That incident might not have been the beginning of my love affair with Godzilla, but it was certainly the one to most impress an impressionable young lad. (Some will say I’ve hardly changed; that again is another story.) To this day, the booming footsteps and roars at the beginning of Godzilla inspire a twinge of excitement unlike any other. If I hear Raymond Burr’s voice in some other show or movie—be it Perry Mason, Ironside, Rear Window, you name it—lines from the original Godzilla inevitably flood my memory. Of all the tape-recorded monster movie soundtracks I memorized word-for-word during my teens (I bet some of you reading this did the same thing), the English-language soundtrack to Godzilla, King of the Monsters is easily the one I recall best.

I imagine I was around ten years old when the fact that I had always seen an “Americanized” version of Godzilla truly began to dawn on me. And at that moment, the original 1954 Japanese version hit number one on the “must-see-before-I-croak” list. On subsequent viewings of Godzilla, I scrutinized every frame of film, assiduously looking for telltale signs of tampering with the original material. Suddenly, my eyes were opened. Holy cows—that wasn’t Dr. Yamane, but a look-alike, and not a particularly convincing one. And looky here! “Emiko,” whose back seemed to be her most prominent side, was dressed a tad differently from camera angle to camera angle. How could I have ever missed such blatant cinematic blunders?

Anyway…I spent a good portion of my adolescence convinced that American audiences had been robbed, and that the perpetrators deserved to be punished with extreme prejudice—sans the benefit of a Perry Mason defense. Without having seen a frame of the original, unadulterated Japanese movie, I became one of the most vociferous detractors of the American version in the western hemisphere.

Of course, all it took was one more viewing of the American release, somewhere around age 13, to convince me that, well, maybe Raymond Burr in Tokyo wasn’t really that big a stretch. Hey, it was still Godzilla. And Godzilla…good. (Fire is our friend, and all that.)

And finally…almost twenty years after the earthquake that loosed Godzilla upon Martinsville, Virginia…I got my chance to cross number one off the must-see list. Mid-1980s, Chicago, USA. A few years earlier, I had moved to the Windy City so that I might reside near Japanese Giants co-editors Ed Godziszewski and Bill Gudmundson (not to mention the main office of United World News). As some of you may recall, the technological toy of the day was the laser disc player. Ed had one; I had one; and one day, we struck gold. Ed obtained a catalog where we could order original Japanese laser discs.

Toho discs.

Godzilla discs.

THE Godzilla disc.

In those novel days, region coding was still an unrealized bit of idiocy; and through Ed’s ingenuity, we obtained an English script of the movie.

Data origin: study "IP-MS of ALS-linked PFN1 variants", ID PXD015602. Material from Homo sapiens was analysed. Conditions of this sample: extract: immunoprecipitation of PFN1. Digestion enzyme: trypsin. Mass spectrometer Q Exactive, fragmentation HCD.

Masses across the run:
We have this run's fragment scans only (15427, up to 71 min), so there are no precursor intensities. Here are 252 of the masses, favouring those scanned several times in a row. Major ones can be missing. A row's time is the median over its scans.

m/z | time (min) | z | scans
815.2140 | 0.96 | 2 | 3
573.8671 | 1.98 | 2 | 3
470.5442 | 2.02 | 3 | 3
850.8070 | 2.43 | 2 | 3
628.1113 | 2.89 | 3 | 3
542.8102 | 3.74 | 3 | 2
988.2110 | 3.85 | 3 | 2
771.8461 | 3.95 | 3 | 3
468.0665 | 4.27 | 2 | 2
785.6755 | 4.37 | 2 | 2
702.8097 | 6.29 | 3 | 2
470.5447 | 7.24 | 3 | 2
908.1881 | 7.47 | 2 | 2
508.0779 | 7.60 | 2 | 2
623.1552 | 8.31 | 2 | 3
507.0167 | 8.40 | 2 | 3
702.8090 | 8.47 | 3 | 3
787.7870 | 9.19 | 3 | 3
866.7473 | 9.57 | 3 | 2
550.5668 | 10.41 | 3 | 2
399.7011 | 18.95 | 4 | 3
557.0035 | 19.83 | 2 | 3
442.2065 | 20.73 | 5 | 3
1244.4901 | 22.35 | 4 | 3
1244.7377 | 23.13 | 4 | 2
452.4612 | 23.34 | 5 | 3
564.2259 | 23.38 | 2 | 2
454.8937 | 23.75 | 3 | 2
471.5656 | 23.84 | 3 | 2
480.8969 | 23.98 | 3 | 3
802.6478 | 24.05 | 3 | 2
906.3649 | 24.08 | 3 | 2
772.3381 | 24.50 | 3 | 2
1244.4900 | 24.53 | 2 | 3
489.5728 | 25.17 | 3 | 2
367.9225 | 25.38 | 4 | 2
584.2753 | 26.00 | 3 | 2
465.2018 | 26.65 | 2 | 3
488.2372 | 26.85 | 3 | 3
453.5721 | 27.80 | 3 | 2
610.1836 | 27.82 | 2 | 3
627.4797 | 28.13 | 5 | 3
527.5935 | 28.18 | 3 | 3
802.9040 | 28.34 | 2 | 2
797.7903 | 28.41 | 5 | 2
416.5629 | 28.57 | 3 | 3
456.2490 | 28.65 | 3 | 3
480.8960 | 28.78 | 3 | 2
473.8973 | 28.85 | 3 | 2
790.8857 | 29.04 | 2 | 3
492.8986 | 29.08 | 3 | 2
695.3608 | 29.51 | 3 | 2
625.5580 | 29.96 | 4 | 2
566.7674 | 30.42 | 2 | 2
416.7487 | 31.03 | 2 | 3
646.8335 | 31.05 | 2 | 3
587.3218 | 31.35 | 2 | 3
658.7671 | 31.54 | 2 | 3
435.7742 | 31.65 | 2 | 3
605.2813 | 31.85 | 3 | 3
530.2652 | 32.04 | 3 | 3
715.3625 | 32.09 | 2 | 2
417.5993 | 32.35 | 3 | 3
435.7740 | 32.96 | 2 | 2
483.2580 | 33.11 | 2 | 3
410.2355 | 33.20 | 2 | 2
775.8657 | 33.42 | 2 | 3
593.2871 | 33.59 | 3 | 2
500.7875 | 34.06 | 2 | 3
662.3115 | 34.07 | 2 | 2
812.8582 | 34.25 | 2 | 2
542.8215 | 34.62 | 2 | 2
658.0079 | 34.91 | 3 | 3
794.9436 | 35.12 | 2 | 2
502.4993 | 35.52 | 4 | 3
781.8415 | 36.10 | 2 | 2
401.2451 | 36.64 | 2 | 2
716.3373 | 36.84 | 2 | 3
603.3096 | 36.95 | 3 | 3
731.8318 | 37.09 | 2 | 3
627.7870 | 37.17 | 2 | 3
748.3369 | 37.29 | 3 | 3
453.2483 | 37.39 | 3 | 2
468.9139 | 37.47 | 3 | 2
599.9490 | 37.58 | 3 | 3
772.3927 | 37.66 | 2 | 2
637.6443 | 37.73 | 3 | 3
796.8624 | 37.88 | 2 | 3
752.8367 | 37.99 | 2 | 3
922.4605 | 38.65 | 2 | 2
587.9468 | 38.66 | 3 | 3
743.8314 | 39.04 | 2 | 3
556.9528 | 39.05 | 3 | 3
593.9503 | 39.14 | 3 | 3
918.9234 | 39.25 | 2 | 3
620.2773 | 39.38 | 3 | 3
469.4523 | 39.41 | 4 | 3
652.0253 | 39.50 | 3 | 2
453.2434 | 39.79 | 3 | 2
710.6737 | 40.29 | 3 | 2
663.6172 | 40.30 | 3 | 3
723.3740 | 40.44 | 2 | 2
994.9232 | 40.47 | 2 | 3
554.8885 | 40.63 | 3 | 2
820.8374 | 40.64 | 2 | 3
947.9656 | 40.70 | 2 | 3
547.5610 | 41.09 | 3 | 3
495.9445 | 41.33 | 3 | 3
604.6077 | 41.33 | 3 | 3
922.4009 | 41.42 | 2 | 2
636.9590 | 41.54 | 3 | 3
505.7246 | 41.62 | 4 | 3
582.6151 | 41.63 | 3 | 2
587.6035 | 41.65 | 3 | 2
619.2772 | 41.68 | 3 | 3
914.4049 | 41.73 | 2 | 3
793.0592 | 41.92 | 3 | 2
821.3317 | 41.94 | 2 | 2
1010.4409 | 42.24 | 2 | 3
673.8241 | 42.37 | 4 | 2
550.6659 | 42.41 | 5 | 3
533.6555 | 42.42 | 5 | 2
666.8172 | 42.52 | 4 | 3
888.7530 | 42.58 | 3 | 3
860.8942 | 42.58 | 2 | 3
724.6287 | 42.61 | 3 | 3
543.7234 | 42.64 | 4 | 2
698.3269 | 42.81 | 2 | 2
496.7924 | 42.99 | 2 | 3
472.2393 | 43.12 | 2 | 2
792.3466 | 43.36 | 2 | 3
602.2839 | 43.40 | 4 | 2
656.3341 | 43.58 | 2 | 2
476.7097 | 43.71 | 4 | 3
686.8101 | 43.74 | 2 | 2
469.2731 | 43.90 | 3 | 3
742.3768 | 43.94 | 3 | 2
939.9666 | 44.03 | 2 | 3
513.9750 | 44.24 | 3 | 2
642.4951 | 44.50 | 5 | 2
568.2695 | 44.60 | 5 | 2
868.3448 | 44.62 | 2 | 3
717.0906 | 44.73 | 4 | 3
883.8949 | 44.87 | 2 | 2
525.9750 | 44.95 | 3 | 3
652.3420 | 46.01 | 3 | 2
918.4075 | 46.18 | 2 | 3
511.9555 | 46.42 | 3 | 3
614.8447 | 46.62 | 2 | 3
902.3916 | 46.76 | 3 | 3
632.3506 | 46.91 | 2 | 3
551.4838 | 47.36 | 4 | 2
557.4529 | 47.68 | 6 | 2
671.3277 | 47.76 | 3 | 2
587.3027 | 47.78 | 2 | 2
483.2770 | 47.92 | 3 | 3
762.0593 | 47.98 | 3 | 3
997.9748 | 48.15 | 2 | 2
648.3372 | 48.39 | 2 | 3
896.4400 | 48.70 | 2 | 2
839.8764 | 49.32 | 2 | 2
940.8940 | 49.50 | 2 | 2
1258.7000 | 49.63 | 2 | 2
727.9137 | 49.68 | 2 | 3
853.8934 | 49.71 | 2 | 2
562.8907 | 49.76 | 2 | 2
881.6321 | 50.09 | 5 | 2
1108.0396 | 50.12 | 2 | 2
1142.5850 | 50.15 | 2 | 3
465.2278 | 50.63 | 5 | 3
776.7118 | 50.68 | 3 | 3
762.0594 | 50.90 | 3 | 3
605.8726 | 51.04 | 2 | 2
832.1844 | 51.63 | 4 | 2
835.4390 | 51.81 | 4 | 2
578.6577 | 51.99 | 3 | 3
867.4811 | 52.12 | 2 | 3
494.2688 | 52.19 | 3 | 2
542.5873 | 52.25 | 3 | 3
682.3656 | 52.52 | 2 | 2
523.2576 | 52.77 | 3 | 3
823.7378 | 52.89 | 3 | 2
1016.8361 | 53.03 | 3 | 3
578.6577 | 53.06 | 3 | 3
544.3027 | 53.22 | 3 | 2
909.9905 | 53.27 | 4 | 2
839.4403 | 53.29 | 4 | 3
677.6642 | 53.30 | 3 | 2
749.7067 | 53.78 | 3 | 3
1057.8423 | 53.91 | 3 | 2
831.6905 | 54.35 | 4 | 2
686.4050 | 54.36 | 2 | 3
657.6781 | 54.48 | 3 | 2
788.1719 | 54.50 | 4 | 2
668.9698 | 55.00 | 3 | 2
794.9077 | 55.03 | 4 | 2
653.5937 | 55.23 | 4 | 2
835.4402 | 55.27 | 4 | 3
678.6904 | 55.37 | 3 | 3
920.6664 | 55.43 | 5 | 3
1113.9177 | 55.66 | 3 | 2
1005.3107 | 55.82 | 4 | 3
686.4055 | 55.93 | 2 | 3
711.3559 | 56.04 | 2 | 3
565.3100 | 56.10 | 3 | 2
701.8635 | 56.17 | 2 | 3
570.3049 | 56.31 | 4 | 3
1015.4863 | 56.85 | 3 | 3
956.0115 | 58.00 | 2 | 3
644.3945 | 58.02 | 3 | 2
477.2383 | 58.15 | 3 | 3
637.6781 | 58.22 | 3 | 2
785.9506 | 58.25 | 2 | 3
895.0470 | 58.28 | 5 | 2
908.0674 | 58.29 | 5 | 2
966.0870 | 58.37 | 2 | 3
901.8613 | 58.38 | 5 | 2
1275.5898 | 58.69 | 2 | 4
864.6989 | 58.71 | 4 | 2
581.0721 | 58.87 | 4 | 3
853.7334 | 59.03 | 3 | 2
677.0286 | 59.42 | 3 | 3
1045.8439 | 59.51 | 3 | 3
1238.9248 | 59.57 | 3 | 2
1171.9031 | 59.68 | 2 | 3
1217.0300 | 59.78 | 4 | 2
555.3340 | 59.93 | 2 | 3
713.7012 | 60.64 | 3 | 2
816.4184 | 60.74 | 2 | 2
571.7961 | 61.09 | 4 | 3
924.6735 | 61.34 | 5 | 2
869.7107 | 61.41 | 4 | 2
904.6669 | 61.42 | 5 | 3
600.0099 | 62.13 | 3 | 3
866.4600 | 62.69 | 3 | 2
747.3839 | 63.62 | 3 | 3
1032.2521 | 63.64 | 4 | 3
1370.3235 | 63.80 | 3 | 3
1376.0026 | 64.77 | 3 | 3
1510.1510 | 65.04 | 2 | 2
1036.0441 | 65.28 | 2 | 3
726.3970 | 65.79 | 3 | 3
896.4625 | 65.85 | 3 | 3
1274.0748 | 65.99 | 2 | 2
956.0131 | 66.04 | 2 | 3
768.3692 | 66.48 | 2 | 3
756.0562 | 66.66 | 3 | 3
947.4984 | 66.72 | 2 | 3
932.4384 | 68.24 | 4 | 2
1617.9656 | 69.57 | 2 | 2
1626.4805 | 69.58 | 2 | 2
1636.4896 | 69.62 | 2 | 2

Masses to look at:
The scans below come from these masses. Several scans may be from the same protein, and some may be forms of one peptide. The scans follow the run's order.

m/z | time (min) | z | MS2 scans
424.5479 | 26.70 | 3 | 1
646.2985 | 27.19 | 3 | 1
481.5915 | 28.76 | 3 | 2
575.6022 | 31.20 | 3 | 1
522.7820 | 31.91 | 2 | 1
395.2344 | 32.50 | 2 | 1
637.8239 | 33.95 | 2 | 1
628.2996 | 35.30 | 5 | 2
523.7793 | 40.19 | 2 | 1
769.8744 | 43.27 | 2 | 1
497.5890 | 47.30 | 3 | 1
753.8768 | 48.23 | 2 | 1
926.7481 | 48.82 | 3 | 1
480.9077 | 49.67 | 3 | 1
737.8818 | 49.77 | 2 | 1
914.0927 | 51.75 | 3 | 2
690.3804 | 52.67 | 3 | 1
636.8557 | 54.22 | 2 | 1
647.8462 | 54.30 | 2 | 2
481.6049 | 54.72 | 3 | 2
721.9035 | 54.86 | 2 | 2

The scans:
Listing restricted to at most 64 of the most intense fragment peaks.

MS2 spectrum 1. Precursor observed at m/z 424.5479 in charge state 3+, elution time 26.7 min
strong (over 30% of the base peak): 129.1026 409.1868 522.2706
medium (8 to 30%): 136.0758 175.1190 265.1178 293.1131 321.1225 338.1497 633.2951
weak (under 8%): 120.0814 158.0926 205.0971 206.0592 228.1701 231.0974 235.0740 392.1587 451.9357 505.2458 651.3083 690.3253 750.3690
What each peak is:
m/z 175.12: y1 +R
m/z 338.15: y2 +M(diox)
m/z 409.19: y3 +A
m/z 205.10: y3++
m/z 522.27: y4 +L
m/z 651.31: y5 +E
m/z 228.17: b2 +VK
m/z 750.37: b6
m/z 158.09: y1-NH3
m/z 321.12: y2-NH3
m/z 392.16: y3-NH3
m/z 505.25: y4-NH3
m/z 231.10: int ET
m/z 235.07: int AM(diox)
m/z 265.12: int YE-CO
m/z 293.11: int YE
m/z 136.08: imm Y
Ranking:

I don’t think the excitement of an earthquake surpassed the excitement of sitting down in Ed’s living room to watch the 1954 Godzilla, complete with a typed English translation (which was admittedly a little more inconvenient than reading subtitles). But moly hoses. A gorgeous print on a flawless LD system…it just didn’t get much better.

Ed pushed the start button.

My initial impression was that the movie moved faster than what I was accustomed to (the opening scenes of Tokyo’s devastation in the American version notwithstanding). The absence of Raymond Burr and his somber narration, which extended each individual scene, seemed almost disconcerting. Perhaps the most jarring aspect in the first half hour of the movie was that, on Odo Island, Steve Martin and Tomo did not go out among the natives.

However, a new fire exuded from the Japanese cast; especially during the conference at the Diet Building, where Dr. Yamane dramatically testified that Strontium-90 had been discovered in Godzilla’s wake. Dr. Serizawa had more screen time—meaningful screen time. The triangle between him, Emiko, and Ogata took on an entirely new poignancy. Godzilla’s rampage, shown as it would have actually progressed through the streets of Tokyo, seemed somehow grimmer. And Serizawa’s final sacrifice, shown in its deeper context, hit home with far more power.

After Godzilla was over, I knew I had seen, not just a different version of the movie, but a different movie altogether. Certainly a better movie. A movie whose heart and soul did not revolve around the monster, but around its characters. For years, I had considered Godzilla, King of the Monsters and King Kong of roughly equal stature in the grand scheme of monster movies. No longer. Godzilla had left old Kong in the dust.

For many years afterward, I would occasionally watch Godzilla—even without the script, for I had come to know it inside and out; perhaps not as intimately as the American version, but certainly well enough to recall key dialogue. And Godzilla…well, he spoke a language in which I was already fluent.

But as well-acquainted with Godzilla as I considered myself, its well had far from run dry. In the 80s, with the laser disc and English translation in front of me, I had wondered how it might get any better. In 2001, I attended G-Fest, where Godzilla appeared on the big screen (at the Woodfield Mall Cinema, Schaumburg, Illinois—my old stomping grounds), and now I was in a real theater surrounded by a horde of honest-to-god, diehard G fans. There was a time—and trust me, it doesn’t seem all that long ago—that the very idea would have seemed too fantastic to be believed. All my young life, I was the sole Godzilla fan among many casual observers; even as an avid reader of The Japanese Fantasy Film Journal, and later as editor (and then co editor) of Japanese Giants, which exposed me to lots of like-minded individuals, I was a fan in a near-vacuum. But in the last years of the 20th century, things had changed, and now going into the 21st…